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Chickenpox (Varicella)


Chickenpox is a highly infectious disease caused by the varicella-zoster virus (VZV). An infected individual could potentially spread the illness to 90 percent of susceptible household contacts. Varicella causes a systemic infection that results typically in lifetime immunity. It is transmitted from person to person by direct contact, inhalation of aerosols from fluid of skin lesions, or infected respiratory tract secretions that might be aerosolized.

The average incubation period for varicella is 14-16 days after exposure to rash. The period of contagiousness of infected persons is estimated to begin 1-2 days before the onset of rash and to end when all lesions are crusted, typically 4-7 days after onset of rash.

Two live attenuated varicella virus vaccines are licensed in the United States: single-antigen varicella vaccine and combination Measles-Mumps-Rubella-Varicella (MMRV) vaccine. Both vaccines are licensed for use among healthy persons ages 12 months and older.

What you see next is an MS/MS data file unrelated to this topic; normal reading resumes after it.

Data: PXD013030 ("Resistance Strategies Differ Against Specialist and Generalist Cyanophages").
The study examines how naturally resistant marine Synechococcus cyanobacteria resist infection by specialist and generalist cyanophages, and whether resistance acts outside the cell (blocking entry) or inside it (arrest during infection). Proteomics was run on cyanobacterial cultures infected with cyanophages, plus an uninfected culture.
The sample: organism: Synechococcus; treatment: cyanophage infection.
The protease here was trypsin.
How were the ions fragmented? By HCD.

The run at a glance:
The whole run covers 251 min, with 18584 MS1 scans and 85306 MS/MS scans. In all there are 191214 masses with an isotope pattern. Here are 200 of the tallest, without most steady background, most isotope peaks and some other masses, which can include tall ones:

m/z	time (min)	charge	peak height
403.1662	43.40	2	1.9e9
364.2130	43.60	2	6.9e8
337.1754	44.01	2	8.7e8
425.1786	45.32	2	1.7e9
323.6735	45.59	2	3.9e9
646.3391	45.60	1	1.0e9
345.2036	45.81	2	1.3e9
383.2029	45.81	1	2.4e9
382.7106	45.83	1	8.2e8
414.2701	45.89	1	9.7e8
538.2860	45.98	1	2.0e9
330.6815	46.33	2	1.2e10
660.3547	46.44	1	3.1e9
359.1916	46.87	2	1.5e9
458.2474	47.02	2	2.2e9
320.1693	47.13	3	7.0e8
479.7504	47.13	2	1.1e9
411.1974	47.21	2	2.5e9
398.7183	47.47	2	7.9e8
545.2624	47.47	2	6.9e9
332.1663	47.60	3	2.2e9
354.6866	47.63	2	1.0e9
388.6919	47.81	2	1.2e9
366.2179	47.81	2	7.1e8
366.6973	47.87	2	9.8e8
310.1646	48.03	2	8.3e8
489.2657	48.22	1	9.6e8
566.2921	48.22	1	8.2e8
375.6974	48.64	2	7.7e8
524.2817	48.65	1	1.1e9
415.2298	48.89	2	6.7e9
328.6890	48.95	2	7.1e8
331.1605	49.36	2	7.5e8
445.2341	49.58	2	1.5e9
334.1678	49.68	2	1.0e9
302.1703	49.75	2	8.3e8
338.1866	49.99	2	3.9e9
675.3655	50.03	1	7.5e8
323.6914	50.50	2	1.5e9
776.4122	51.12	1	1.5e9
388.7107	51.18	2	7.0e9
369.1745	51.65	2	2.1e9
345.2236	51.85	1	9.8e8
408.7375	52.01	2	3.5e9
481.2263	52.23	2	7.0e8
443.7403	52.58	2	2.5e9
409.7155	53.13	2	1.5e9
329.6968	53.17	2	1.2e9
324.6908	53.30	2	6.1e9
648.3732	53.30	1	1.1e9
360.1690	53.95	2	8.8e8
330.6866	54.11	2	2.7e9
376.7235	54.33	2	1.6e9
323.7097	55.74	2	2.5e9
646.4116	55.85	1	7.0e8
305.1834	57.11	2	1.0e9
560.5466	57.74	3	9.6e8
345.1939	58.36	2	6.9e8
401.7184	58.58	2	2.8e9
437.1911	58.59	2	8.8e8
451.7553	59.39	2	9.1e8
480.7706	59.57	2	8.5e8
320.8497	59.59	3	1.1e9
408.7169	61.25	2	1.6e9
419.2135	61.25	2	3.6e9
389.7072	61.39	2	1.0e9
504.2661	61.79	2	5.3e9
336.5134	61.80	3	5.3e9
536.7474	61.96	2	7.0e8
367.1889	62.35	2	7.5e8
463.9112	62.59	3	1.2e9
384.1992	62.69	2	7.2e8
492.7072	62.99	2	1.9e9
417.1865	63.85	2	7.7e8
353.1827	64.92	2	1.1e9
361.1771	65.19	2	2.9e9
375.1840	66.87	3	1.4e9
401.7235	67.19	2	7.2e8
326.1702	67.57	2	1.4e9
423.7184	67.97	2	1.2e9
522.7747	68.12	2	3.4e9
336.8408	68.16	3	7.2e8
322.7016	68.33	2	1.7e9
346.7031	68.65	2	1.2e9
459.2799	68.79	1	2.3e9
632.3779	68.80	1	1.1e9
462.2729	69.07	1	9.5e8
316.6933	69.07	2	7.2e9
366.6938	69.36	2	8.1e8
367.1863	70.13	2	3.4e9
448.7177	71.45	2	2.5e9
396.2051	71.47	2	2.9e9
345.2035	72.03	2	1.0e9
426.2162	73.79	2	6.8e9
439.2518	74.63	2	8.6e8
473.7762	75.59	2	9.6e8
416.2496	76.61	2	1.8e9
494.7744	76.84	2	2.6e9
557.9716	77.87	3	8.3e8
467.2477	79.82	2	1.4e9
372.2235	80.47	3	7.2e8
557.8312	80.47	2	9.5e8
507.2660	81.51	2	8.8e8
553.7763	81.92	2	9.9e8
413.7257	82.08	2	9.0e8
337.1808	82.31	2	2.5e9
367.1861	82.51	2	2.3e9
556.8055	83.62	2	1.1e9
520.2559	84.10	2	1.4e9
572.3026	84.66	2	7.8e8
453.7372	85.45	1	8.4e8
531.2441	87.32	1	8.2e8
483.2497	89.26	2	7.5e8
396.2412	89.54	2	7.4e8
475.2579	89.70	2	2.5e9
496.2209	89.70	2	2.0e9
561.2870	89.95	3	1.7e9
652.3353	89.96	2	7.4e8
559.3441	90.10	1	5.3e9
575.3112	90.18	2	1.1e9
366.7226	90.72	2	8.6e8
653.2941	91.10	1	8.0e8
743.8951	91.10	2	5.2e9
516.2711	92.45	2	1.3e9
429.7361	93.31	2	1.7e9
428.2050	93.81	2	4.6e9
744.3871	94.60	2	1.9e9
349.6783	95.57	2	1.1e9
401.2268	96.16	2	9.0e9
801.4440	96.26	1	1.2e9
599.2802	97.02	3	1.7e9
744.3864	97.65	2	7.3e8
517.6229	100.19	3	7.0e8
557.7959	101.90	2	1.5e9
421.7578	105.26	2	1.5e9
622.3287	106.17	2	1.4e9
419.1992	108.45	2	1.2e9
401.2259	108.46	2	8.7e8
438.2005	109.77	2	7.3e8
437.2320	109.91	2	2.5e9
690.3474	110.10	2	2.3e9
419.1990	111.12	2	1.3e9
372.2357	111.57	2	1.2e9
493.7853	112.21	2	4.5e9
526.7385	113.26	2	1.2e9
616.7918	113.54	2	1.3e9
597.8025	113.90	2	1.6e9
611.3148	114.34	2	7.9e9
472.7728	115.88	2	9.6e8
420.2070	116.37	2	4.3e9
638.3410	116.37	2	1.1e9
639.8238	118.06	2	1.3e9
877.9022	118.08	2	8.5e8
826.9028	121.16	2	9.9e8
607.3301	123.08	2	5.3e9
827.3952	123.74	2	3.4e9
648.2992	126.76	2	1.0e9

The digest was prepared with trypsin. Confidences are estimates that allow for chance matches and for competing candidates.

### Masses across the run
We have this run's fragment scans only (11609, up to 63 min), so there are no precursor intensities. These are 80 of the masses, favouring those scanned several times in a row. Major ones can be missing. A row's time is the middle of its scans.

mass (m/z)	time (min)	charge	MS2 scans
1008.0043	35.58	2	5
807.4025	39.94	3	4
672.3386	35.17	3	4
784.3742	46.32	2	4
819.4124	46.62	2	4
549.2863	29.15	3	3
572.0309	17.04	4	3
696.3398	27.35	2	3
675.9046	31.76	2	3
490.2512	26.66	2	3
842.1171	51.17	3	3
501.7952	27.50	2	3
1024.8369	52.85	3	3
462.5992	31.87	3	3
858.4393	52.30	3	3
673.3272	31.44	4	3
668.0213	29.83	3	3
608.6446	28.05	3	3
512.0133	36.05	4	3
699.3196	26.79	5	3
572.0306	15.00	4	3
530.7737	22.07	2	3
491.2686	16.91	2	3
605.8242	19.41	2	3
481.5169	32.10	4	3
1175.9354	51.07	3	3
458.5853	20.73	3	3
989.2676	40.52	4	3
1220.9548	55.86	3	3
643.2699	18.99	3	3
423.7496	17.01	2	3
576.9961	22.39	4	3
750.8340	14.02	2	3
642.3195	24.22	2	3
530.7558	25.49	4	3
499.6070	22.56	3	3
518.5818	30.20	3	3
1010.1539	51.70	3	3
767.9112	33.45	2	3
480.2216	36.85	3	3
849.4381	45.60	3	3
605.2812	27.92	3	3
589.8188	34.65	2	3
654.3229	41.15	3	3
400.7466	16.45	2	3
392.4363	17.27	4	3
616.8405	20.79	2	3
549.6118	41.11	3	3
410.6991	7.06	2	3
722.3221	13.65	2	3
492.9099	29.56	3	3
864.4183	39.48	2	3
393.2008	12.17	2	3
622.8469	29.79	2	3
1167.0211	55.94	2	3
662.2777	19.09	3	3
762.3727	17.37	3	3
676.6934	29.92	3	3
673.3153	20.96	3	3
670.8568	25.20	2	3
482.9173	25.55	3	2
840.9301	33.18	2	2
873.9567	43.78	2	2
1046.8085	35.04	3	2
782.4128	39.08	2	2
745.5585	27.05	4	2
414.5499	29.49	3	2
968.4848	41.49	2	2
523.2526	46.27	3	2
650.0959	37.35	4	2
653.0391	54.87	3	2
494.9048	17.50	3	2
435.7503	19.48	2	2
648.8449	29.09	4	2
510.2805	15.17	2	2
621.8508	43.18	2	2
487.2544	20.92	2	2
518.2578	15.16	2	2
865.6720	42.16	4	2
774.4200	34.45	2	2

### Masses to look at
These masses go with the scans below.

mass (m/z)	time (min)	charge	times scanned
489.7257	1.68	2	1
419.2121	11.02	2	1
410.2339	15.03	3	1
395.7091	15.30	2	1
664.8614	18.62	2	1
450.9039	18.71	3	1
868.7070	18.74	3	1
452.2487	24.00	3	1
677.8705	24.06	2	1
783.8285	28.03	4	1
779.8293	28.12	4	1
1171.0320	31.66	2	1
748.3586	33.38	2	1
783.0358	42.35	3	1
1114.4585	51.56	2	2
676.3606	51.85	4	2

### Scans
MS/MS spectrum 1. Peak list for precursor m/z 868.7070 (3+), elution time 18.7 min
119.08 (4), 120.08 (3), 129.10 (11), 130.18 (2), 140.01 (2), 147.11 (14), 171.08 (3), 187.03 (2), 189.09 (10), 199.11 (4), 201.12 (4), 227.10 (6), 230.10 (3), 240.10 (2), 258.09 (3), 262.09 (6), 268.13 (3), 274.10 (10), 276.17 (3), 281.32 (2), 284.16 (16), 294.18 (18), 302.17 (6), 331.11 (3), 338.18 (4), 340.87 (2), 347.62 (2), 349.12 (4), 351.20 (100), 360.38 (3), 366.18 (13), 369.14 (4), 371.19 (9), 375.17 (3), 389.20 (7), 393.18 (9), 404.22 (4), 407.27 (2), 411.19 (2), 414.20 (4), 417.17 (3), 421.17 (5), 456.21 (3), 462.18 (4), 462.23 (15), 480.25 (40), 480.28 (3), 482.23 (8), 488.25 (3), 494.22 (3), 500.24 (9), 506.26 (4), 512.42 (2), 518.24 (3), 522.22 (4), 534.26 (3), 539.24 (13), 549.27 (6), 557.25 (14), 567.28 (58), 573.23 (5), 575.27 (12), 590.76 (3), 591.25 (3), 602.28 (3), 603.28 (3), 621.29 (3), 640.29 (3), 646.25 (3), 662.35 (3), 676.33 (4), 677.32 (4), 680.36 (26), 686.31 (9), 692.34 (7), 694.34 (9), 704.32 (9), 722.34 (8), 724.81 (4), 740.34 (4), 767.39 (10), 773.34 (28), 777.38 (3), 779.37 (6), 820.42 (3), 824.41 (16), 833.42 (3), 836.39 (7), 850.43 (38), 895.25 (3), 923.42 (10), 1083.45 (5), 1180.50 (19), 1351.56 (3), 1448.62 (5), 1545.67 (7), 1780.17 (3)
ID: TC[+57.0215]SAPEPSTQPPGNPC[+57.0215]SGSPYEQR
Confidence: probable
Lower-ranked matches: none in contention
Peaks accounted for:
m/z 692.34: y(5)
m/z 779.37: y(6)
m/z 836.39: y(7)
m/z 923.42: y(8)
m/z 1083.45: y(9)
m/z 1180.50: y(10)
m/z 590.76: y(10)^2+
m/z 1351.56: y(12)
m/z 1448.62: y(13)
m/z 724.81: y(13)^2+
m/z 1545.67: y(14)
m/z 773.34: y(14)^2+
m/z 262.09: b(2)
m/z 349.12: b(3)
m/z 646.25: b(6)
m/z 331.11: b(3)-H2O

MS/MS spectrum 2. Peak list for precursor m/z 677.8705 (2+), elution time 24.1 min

Routine vaccination using a two-dose series is recommended. Children should receive their first dose of varicella-containing vaccine at age 12-15 months, and a second dose between ages 4 and 6 years.

Source: Centers for Disease Control and Prevention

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Guidance for Containment of Varicella Outbreaks

  • Identification #: N/A
  • Date: 10/15/2008
  • Type: Memorandums
  • Topics: Chickenpox

Policy for the Use of Varicella (Chickenpox) Vaccine

  • Identification #: 99-034
  • Date: 11/22/1999
  • Type: Memorandums
  • Topics: Chickenpox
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